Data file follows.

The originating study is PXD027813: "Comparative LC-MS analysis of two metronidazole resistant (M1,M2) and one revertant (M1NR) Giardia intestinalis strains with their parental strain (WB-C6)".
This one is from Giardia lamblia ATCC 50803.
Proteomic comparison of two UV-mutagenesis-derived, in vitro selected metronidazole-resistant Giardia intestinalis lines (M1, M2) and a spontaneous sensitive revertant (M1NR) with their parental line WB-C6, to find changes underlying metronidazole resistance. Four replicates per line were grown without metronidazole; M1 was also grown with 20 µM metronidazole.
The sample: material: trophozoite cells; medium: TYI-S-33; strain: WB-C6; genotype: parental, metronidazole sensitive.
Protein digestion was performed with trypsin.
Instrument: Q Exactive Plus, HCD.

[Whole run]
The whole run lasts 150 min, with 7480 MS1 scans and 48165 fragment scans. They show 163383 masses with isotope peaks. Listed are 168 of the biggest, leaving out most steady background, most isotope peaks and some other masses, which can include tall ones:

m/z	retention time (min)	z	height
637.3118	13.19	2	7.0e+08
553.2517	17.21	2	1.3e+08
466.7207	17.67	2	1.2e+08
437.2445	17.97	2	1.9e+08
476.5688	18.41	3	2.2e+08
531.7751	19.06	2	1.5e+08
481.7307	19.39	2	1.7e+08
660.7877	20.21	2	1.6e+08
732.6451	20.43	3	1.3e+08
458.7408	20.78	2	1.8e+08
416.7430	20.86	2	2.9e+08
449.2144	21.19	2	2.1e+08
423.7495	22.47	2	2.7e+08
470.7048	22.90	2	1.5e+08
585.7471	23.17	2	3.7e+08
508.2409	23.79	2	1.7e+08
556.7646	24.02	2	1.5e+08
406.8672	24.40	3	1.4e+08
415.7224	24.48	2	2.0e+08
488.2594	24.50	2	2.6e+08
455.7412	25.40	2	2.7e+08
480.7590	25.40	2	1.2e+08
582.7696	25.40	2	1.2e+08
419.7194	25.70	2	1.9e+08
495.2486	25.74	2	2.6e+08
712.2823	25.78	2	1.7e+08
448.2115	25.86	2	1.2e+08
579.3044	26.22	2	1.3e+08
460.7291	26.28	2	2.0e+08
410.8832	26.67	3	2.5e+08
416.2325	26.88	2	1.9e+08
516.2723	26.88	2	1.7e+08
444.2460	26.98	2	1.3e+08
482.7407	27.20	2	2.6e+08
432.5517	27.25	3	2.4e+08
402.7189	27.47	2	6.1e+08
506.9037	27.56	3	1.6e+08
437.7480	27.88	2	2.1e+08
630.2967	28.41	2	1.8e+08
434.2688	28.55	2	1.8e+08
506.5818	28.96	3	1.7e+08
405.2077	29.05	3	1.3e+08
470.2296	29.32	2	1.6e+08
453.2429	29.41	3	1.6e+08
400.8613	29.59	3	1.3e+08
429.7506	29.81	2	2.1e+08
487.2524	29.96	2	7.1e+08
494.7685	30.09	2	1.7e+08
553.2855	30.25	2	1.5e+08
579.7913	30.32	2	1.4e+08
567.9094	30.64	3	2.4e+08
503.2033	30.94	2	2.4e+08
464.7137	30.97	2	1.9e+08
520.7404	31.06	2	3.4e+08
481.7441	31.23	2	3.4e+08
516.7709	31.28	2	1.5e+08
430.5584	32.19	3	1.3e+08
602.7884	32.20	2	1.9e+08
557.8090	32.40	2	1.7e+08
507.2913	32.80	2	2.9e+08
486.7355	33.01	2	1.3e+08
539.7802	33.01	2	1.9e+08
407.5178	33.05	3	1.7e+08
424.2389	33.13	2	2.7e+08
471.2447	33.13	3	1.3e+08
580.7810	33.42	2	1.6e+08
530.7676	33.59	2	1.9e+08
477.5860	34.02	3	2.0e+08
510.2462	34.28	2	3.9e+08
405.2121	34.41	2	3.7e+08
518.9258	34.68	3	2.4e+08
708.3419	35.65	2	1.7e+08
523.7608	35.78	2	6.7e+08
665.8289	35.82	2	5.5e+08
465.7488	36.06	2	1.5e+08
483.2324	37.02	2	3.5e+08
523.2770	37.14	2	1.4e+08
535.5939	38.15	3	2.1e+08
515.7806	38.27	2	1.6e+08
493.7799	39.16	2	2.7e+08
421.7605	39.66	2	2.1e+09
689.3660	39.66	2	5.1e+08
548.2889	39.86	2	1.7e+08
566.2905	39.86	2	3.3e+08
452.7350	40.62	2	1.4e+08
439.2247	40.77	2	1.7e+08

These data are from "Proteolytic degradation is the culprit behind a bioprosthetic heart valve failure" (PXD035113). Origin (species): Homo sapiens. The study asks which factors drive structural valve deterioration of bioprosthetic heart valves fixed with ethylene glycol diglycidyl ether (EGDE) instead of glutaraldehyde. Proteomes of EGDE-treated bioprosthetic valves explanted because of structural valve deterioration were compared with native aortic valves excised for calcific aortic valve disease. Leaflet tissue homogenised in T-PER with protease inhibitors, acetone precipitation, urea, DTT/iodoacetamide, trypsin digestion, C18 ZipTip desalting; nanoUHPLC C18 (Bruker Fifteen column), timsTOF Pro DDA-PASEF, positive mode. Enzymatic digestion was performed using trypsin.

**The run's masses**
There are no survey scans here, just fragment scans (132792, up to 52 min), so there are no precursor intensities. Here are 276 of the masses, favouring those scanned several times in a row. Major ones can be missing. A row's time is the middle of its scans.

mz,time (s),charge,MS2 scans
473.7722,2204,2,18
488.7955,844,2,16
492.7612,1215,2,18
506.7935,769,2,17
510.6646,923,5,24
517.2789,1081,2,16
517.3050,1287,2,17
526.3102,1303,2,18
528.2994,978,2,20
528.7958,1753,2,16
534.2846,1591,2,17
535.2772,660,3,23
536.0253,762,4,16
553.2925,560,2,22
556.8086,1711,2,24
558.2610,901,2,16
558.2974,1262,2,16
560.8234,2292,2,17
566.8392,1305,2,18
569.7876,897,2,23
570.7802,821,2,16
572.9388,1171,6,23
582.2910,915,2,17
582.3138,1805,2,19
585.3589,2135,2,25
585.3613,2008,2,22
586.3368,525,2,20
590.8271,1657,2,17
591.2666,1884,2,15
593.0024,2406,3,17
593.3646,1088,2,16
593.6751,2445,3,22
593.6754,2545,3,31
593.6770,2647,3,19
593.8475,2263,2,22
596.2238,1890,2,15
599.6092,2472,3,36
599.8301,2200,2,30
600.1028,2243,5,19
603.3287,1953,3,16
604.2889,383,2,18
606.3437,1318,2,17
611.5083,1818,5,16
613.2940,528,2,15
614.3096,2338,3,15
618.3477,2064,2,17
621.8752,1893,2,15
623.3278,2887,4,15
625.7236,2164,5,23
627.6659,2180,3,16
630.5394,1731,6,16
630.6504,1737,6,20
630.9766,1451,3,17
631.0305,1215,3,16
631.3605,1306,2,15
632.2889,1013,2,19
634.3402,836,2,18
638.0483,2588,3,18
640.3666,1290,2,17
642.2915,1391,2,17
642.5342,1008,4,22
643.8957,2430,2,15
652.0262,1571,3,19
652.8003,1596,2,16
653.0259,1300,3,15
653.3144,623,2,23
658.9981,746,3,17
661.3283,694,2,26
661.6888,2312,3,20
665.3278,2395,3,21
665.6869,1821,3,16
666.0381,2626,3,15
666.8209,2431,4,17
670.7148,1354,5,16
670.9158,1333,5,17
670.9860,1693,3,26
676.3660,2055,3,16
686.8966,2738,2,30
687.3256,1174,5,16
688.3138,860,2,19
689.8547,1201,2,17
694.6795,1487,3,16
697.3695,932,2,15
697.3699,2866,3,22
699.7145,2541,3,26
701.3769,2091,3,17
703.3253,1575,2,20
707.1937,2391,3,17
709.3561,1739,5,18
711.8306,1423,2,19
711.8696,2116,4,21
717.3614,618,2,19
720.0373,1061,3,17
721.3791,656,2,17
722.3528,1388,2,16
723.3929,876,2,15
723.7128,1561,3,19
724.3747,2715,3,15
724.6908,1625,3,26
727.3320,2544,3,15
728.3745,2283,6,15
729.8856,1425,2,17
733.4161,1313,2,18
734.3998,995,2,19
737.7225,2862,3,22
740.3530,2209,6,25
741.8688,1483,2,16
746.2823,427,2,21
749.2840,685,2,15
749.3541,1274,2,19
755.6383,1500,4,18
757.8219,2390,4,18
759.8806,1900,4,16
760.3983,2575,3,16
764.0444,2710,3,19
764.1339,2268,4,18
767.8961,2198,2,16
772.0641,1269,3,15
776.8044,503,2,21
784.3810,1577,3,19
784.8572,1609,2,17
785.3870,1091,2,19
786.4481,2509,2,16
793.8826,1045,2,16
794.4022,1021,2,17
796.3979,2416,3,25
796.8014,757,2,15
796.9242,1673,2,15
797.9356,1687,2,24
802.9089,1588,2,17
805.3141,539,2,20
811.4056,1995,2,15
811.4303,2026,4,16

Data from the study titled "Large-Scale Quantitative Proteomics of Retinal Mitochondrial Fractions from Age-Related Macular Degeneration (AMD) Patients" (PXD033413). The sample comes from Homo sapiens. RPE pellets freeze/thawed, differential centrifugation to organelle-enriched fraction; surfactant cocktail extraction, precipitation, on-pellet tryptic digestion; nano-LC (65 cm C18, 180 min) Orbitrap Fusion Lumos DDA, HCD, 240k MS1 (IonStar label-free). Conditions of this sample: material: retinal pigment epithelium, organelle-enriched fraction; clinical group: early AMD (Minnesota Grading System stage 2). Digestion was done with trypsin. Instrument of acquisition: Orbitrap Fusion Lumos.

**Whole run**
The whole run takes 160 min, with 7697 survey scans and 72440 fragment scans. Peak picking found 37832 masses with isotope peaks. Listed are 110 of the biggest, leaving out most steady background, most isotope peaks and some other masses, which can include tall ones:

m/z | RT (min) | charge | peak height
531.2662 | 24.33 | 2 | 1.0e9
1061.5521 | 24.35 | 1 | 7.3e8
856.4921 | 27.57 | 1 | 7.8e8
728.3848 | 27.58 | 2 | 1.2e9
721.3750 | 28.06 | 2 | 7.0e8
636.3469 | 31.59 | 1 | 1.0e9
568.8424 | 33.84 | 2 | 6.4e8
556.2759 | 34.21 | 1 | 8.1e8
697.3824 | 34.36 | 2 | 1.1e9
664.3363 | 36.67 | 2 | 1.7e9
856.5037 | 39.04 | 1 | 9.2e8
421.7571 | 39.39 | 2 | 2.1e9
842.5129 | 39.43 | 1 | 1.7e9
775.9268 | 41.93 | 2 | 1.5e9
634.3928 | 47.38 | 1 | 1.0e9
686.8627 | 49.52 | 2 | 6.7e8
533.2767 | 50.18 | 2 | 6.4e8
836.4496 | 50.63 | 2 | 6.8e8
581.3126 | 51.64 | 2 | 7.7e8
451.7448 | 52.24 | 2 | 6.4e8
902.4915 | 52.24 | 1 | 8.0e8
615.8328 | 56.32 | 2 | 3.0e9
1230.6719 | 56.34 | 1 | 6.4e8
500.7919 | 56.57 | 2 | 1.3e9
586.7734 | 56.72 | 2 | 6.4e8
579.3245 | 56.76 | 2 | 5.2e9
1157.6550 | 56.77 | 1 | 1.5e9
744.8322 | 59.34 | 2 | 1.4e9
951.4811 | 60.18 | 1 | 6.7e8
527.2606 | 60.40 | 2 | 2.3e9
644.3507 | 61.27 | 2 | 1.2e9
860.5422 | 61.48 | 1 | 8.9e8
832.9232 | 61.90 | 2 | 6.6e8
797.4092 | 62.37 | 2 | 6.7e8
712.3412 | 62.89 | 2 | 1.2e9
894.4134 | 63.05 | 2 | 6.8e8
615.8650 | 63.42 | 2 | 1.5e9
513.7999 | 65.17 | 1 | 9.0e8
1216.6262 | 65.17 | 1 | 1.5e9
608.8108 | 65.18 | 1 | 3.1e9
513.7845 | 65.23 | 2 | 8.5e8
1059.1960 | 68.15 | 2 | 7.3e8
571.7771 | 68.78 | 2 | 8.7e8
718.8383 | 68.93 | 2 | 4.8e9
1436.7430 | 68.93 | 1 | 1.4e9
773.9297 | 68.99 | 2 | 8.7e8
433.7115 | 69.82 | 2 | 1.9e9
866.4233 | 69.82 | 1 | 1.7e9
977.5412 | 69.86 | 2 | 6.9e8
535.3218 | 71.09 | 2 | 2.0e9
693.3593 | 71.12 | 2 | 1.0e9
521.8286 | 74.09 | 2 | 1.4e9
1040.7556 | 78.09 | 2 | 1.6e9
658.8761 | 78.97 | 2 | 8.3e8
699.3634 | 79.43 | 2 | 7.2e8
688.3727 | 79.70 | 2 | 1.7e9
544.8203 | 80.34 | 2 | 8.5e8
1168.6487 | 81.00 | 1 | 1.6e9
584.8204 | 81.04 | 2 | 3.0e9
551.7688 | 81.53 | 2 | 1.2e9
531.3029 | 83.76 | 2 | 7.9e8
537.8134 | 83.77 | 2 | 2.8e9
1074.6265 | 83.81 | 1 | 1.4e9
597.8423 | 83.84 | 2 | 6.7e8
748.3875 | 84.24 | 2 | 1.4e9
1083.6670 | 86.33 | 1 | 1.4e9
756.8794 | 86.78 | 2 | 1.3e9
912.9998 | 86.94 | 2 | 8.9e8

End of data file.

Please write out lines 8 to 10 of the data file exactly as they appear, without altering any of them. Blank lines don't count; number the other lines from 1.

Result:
The whole run lasts 150 min, with 7480 MS1 scans and 48165 fragment scans. They show 163383 masses with isotope peaks. Listed are 168 of the biggest, leaving out most steady background, most isotope peaks and some other masses, which can include tall ones:

m/z	retention time (min)	z	height
637.3118	13.19	2	7.0e+08